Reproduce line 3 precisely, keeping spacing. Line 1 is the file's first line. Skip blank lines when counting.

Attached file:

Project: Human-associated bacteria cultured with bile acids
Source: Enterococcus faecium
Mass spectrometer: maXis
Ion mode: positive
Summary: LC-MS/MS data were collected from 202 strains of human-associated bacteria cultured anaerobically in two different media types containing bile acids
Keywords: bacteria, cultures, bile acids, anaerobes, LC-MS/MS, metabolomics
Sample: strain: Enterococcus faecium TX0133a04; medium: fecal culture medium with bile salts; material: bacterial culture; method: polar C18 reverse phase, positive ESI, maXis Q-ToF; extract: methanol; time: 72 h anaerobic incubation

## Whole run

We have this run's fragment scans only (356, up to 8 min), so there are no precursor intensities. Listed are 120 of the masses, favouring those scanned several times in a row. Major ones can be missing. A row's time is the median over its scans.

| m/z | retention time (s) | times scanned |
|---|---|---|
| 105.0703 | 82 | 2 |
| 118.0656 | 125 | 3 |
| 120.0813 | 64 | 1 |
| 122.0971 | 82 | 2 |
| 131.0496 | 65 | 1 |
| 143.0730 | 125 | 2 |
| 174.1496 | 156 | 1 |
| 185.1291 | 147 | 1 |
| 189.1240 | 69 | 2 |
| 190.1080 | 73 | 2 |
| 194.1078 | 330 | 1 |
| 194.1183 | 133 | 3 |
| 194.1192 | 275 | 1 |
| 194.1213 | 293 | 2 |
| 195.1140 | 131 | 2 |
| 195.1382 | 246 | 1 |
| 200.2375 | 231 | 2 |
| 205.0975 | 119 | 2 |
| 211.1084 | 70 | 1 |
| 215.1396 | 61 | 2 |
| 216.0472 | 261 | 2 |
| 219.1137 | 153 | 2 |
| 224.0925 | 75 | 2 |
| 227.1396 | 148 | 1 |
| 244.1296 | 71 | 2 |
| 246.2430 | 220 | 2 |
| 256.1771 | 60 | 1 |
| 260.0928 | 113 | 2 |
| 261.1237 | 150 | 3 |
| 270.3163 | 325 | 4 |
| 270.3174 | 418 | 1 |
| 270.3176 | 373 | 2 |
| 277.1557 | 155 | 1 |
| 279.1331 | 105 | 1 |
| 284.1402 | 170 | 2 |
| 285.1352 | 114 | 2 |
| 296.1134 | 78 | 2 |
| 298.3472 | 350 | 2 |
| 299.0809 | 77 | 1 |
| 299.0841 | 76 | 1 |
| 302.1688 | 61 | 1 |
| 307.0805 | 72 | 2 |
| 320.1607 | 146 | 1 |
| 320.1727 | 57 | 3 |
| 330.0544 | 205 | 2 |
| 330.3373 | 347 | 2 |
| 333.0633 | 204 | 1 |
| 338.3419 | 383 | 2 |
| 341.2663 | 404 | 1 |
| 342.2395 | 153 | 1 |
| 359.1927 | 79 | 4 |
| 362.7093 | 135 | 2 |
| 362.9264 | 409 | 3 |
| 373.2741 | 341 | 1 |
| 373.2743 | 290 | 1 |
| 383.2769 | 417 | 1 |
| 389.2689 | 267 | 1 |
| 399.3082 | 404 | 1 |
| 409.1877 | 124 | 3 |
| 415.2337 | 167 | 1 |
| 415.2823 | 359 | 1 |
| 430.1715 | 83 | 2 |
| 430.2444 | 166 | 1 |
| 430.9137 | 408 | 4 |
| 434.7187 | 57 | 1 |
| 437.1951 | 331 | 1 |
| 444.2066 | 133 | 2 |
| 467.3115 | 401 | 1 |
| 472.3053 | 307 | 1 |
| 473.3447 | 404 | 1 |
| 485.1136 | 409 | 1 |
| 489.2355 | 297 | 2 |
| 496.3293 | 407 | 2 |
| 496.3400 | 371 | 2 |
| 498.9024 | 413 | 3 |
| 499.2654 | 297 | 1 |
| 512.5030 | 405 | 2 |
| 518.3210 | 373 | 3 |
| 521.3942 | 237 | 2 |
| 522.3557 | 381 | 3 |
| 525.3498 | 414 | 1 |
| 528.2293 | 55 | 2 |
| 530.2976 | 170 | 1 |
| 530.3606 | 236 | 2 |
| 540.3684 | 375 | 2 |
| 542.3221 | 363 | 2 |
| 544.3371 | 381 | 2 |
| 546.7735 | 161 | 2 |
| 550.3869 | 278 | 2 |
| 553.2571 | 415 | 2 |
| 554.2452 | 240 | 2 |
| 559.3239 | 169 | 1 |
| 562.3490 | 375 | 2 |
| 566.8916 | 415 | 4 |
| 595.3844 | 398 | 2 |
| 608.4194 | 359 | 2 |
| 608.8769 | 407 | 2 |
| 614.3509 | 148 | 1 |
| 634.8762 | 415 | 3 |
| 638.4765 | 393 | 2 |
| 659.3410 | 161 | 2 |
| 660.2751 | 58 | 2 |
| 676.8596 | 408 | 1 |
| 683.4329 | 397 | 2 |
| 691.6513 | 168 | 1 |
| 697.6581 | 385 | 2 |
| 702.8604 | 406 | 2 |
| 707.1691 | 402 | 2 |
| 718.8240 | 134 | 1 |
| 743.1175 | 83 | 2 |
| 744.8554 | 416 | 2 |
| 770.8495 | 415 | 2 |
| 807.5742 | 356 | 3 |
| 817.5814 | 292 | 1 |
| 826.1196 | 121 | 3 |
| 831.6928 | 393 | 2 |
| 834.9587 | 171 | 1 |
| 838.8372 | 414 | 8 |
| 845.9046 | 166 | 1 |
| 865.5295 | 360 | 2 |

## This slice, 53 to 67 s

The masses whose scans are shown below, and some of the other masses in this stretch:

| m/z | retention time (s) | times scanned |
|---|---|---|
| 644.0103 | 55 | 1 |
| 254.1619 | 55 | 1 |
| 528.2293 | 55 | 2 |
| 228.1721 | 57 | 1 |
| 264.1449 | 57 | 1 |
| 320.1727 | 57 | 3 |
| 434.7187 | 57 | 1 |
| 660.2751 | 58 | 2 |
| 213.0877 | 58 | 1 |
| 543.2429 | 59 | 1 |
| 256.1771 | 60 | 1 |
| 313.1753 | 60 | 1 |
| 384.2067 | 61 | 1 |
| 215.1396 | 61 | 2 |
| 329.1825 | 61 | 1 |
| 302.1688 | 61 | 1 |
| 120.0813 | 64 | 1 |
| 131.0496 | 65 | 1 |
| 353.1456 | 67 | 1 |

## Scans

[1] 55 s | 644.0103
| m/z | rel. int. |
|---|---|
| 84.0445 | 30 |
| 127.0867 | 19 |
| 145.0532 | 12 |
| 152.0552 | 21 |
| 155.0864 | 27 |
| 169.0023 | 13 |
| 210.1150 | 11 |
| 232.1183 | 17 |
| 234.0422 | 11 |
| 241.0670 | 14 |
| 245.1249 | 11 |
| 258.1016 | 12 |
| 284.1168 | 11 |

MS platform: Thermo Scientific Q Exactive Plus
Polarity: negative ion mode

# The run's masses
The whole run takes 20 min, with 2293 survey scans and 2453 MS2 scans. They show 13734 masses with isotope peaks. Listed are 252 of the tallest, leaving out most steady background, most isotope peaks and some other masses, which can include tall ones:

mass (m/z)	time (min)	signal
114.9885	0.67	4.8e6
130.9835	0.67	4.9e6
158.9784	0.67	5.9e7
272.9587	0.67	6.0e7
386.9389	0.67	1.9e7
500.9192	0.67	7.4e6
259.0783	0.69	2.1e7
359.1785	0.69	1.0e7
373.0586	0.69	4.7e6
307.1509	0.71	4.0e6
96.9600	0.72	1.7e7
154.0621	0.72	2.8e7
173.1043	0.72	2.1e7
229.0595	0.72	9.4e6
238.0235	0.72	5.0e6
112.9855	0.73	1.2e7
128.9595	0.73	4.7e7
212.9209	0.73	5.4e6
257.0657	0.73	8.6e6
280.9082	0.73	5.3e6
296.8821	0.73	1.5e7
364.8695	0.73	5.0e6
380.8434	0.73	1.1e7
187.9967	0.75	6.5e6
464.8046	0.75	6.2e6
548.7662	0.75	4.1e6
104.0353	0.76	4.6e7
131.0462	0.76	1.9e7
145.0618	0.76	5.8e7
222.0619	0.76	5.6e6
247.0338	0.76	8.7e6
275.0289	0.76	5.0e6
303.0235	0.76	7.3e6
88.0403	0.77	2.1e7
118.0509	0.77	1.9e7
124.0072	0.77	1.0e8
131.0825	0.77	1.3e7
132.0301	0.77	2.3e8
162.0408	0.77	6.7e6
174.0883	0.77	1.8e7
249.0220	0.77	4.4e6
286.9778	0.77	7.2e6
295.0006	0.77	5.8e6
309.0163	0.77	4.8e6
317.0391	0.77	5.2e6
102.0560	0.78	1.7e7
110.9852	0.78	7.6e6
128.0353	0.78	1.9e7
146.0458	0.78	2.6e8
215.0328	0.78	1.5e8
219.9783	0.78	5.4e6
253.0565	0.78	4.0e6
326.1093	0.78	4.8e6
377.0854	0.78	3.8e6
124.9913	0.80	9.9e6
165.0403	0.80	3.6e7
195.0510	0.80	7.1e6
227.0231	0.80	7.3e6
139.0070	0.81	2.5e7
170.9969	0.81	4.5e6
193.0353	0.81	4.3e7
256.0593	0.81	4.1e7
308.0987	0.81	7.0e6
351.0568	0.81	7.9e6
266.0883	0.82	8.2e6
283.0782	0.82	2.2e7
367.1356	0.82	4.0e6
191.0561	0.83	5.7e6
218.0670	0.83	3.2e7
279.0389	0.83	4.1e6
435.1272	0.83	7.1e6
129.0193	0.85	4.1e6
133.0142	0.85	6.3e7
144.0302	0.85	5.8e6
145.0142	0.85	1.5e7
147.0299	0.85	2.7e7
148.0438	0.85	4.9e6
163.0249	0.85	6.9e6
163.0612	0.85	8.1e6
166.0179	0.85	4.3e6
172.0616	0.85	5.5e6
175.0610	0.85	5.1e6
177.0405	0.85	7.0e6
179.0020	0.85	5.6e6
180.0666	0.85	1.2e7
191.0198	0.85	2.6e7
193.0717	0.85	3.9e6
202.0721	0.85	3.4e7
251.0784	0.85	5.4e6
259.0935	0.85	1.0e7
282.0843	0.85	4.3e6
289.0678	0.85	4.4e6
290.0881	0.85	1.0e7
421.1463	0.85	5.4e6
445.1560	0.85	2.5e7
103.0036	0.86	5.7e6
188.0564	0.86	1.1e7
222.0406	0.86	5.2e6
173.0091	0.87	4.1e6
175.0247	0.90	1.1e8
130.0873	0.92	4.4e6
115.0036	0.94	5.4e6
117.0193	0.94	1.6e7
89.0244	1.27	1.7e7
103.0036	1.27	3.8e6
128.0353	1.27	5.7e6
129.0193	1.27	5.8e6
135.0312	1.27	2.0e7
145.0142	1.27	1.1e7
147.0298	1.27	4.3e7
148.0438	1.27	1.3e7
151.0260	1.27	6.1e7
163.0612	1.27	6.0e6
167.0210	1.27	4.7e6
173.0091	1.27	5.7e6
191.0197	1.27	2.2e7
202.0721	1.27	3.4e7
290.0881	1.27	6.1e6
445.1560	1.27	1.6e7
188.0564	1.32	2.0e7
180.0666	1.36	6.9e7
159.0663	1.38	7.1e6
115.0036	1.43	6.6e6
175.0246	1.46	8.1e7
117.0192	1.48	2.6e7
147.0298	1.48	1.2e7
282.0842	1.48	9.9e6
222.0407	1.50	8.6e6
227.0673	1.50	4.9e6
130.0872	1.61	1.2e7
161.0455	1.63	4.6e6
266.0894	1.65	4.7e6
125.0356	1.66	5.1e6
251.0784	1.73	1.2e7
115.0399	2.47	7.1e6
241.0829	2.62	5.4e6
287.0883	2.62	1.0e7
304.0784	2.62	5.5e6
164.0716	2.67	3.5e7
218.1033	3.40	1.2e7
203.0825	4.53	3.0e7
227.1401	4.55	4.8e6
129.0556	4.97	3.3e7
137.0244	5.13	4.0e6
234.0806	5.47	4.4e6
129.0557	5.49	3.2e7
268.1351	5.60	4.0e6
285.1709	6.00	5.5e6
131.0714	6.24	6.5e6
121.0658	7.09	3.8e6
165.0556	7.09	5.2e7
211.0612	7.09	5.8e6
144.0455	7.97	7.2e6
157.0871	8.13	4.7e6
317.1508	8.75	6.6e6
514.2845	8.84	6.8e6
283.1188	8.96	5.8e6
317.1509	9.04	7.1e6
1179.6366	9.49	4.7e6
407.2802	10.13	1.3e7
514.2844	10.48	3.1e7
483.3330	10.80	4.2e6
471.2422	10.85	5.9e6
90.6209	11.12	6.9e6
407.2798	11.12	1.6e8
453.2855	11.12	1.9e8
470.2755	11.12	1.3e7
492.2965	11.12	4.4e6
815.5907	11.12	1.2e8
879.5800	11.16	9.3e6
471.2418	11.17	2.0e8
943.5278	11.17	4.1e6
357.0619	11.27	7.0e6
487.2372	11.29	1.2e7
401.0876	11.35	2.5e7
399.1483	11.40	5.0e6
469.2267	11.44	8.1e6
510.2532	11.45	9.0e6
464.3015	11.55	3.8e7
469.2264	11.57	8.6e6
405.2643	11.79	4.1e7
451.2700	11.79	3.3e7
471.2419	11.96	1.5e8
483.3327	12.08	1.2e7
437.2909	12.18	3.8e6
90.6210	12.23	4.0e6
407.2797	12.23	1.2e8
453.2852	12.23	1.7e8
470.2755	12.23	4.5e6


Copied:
Mass spectrometer: maXis